Purpose isn't cause marketing—how to know the difference
Purpose has become important: 95 percent of presentations at last year’s Association of National Advertisers Masters of Marketing conference referenced brand purpose, according to a recent speaker at another ANA conference.
An ANA spokesman couldn’t confirm that figure, but the group did create a Center for Brand Purpose shortly after last year’s big show. The ANA now has its own 56-page brand purpose playbook, but there’s still some confusion among marketers.
What purpose is and isn’t
Clearly you can’t know a brand’s purpose just by its name or products or ads. Take Pornhub. It’s now about more than just becoming the world’s foremost facilitator of autoerotic fulfillment. It’s also on a stated mission to save bees from extinction. Earlier this year, Pornhub hired agency BETC to create a “Beesexual” channel to support the Center for Honeybee Research.
This might be a sign that brand purpose is getting out of hand. Too many people have conflated it with cause marketing, sometimes linking brands with causes that don’t clearly fit, says Jim Stengel, former chief marketer at Procter & Gamble. Perhaps more than anyone, Stengel has made brand purpose a staple at marketing conferences, and he has
been a consultant helping numerous other brands find purpose.
“It’s not cause marketing,” Stengel says of brand purpose. “It’s the core principle of your company. If it’s not multifunctional, multidisciplinary, embraced by the CEO, something people talk about, measure and put in performance reviews, it’s not going to work. If it starts in marketing, stays in marketing, becomes a slogan, a tagline, a nice campaign, it’s going to die.”
A 2017 Interbrand survey showed brands with a purpose focused on improving consumers’ quality of life outperform the stock market by 120 percent.
Just Do It
Nike, whose purpose is summed up in its tagline “Just Do It,” is one of the strongest examples of making purpose work as a foundation of a brand, Stengel says, notably of late for its Colin Kaepernick campaign. Nike’s more fully articulated brand purpose is: “To bring inspiration and innovation to every athlete in the world.”
Another purpose all-star Stengel points to is CVS, which put its money where its health-focused purpose was by removing cigarettes from its stores. Unilever also gets high marks, Stengel says, for its corporate embrace of environmental sustainability and for brands like Dove, with its clear focus on women’s self-esteem and challenging beauty stereotypes.
A new purpose from an old one
Unilever recently started up a new brand with Right to Shower—a line of bath products launched in Whole Foods and online—that is giving all of its first-year profits (and substantial amounts thereafter) to groups that provide mobile showers for homeless people. It’s not a permanent condition, notes Laura Fruitman, co-founder and general manager of Right to Shower, adding that access to showers can help some people get jobs and homes.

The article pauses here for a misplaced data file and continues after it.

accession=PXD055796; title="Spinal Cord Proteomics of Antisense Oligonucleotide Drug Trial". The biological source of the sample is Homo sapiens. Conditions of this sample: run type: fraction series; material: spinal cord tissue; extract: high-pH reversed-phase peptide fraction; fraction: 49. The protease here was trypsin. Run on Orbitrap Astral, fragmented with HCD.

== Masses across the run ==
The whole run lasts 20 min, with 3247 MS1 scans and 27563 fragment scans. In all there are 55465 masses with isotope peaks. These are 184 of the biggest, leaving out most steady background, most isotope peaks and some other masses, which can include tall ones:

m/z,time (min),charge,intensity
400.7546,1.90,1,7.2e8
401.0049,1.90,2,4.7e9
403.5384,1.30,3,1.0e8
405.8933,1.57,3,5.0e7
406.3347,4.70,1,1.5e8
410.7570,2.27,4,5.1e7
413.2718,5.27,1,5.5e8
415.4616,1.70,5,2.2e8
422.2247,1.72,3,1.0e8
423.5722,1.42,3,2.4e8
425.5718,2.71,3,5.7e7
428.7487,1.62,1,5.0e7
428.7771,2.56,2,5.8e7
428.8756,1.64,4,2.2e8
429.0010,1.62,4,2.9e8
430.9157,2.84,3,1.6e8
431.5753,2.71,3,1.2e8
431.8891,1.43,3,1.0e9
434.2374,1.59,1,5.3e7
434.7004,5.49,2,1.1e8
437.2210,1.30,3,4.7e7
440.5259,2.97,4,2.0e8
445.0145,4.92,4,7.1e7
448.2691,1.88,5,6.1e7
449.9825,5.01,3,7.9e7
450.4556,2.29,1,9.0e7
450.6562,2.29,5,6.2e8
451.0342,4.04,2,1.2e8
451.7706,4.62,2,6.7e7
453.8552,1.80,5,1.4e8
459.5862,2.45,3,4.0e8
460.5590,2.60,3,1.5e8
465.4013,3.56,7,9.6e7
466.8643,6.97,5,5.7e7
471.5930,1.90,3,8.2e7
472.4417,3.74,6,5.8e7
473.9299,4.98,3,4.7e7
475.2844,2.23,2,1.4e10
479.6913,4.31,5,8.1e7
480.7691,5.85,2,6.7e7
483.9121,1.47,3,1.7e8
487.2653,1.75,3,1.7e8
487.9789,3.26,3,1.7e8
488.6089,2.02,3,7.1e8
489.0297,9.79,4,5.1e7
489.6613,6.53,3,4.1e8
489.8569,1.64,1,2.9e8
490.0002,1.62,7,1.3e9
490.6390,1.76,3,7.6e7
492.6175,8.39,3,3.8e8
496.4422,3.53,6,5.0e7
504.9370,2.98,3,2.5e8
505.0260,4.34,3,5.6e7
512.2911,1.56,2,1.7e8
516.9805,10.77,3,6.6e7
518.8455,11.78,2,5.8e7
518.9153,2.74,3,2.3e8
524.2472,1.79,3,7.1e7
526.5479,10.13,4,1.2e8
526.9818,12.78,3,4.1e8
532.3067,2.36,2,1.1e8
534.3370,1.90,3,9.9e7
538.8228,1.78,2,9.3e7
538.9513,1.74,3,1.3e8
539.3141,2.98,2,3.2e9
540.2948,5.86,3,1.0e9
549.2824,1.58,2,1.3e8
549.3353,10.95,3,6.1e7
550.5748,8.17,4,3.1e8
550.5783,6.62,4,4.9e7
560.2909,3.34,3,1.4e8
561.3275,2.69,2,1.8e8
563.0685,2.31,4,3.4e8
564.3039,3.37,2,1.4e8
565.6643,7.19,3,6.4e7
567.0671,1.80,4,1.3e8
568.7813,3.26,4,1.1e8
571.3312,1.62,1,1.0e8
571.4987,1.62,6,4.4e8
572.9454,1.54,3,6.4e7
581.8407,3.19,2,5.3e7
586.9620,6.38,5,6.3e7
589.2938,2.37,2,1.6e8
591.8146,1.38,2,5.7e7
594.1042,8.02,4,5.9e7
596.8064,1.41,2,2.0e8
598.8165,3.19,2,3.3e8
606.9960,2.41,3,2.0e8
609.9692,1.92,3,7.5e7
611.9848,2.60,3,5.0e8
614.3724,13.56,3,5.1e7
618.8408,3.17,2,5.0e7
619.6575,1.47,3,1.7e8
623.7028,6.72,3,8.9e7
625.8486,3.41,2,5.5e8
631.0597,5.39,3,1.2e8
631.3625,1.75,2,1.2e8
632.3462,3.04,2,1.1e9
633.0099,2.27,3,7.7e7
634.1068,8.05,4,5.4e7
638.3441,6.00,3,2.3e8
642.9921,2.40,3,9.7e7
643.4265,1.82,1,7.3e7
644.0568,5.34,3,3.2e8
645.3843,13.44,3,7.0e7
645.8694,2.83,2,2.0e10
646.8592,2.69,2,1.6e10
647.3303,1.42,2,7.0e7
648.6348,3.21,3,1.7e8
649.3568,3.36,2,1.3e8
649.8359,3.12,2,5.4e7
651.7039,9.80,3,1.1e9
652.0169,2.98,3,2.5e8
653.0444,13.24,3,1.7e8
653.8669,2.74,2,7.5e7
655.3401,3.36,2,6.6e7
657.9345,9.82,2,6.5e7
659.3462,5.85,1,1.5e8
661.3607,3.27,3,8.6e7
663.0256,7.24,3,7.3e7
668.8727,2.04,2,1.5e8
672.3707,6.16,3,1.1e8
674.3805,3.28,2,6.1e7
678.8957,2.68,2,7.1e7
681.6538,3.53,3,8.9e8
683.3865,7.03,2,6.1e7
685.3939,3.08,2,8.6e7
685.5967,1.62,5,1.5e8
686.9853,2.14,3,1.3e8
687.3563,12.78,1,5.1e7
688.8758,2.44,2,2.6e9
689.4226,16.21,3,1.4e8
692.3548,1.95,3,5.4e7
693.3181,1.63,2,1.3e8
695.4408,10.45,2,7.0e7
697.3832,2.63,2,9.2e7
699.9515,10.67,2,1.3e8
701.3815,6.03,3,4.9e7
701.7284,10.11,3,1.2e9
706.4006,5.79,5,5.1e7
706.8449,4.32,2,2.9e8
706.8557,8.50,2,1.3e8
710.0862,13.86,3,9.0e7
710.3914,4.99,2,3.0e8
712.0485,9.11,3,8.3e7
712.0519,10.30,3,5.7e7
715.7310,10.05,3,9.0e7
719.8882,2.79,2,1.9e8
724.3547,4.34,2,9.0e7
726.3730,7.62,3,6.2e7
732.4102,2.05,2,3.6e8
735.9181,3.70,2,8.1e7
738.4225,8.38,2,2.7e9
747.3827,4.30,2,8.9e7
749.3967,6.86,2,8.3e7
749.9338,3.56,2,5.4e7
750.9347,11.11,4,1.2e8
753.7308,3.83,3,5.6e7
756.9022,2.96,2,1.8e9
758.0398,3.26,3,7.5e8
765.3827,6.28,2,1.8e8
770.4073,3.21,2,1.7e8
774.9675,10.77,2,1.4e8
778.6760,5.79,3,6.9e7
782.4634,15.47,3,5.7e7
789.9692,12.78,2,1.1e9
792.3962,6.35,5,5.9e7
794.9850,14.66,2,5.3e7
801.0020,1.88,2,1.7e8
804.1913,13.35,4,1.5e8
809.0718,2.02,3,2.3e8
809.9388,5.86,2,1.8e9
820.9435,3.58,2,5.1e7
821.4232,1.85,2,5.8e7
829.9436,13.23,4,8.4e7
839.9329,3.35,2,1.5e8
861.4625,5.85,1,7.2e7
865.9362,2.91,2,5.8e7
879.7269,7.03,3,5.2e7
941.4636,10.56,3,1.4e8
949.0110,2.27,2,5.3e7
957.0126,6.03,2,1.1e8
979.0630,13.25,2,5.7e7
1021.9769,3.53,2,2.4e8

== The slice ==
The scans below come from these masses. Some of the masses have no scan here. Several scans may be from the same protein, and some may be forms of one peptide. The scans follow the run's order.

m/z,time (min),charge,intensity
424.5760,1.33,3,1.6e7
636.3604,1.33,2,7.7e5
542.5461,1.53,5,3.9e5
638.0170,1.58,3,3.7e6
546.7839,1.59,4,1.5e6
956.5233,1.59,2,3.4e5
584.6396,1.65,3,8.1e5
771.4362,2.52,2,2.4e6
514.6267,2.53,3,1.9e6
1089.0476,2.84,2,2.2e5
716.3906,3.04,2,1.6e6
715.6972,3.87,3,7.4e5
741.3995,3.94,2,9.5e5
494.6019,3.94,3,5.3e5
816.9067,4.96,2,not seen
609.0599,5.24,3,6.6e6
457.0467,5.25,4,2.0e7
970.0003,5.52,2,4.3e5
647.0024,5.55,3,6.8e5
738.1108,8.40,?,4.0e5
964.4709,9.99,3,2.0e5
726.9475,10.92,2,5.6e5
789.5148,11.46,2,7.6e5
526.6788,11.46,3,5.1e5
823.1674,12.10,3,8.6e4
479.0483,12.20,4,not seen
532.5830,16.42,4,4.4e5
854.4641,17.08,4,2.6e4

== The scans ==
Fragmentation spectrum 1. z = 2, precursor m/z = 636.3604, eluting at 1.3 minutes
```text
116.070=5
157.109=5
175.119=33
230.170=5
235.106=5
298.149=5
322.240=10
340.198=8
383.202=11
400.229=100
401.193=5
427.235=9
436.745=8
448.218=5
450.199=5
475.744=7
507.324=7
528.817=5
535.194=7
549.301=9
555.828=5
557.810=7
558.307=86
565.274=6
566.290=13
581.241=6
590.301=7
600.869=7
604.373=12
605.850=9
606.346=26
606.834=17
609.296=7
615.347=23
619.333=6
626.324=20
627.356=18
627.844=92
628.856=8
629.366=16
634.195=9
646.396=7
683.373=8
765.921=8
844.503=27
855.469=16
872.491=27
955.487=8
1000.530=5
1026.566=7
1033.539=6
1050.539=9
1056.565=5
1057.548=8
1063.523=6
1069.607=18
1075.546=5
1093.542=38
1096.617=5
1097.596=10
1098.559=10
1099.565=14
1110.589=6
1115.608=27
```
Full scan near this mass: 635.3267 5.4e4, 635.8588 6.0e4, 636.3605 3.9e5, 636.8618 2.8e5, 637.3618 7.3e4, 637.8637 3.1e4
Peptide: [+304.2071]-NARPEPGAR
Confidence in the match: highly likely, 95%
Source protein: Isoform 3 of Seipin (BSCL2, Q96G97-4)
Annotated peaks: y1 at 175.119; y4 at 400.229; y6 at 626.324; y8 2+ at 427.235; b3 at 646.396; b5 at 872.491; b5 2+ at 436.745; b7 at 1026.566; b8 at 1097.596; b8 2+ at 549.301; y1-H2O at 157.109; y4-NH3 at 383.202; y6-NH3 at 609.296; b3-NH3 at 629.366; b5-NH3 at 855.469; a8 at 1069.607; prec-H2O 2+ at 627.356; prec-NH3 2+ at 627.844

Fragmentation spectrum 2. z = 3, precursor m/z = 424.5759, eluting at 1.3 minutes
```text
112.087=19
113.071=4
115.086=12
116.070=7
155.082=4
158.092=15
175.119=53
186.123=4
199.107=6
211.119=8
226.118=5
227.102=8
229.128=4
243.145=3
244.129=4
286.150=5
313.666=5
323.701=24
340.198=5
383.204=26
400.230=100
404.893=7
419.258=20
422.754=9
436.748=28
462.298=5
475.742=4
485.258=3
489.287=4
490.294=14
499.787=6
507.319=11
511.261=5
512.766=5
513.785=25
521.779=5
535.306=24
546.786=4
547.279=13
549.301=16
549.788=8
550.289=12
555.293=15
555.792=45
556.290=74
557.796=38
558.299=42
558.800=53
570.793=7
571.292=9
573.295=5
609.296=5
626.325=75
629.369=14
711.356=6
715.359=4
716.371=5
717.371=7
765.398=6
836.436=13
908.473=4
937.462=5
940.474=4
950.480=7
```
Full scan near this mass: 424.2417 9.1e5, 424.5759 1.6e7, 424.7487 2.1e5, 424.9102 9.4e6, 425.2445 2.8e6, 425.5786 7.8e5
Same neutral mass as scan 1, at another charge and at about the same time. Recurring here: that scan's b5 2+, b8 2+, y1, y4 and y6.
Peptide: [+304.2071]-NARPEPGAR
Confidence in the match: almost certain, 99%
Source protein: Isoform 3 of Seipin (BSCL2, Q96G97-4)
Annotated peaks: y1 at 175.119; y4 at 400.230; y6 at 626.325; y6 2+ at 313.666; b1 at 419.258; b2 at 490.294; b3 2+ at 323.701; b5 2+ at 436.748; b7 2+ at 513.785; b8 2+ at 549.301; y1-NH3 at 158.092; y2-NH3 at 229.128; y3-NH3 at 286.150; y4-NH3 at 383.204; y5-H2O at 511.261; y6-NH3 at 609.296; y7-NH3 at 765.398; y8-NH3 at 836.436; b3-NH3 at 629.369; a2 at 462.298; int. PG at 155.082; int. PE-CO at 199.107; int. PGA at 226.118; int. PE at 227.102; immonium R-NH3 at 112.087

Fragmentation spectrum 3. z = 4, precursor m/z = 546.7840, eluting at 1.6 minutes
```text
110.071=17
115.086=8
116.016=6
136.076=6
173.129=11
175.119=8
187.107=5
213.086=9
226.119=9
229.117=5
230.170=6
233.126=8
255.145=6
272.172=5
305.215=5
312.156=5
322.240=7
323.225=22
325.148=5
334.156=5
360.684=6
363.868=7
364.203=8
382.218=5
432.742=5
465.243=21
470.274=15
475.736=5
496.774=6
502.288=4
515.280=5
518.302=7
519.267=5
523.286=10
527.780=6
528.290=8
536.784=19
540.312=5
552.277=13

Unilever was a natural fit to do something about this because “we were founded in 1890 on this mission of making cleanliness commonplace,” Fruitman says. “But there are 550,000 people living on the street in the U.S. who don’t have access to cleanliness because they don’t have a place to get clean.”
Digging into the archives
Often, brand purpose is finding what was there all along and amplifying it. Such was the case when Walmart launched its “Save Money. Live Better.” tagline in 2008 that came from an archived speech founder Sam Walton gave in 1992, says Stephen Quinn, former Walmart U.S. chief marketing officer.
“At the time [of the new tagline], there was a fairly big backlash against Walmart being this giant company,” Quinn says. “The company was looking for a higher purpose beyond low prices, which was quite transactional.” The tagline helped people inside and outside Walmart see the point of efforts to drive down retail prices, Quinn says. It spawned marketing efforts quantifying how much money Walmart saved customers and also became an internal organizing principle.
In similar fashion, Clorox Co. has focused ads for its namesake brand in recent years on what clean really means, says CMO Stacey Grier. “Clean makes us better as people,” Grier says. “Clean sheets help us sleep better. Clean kitchens make us eat better. Kids in clean rooms are able to focus more and do better in school.”
The bottom line
The key to purpose is recalling its, well, purpose. “Purpose-led brand communications is not just a matter of ‘make them cry, make them buy,’” Unilever CEO Alan Jope said last week at Cannes. “It’s about action in the world.”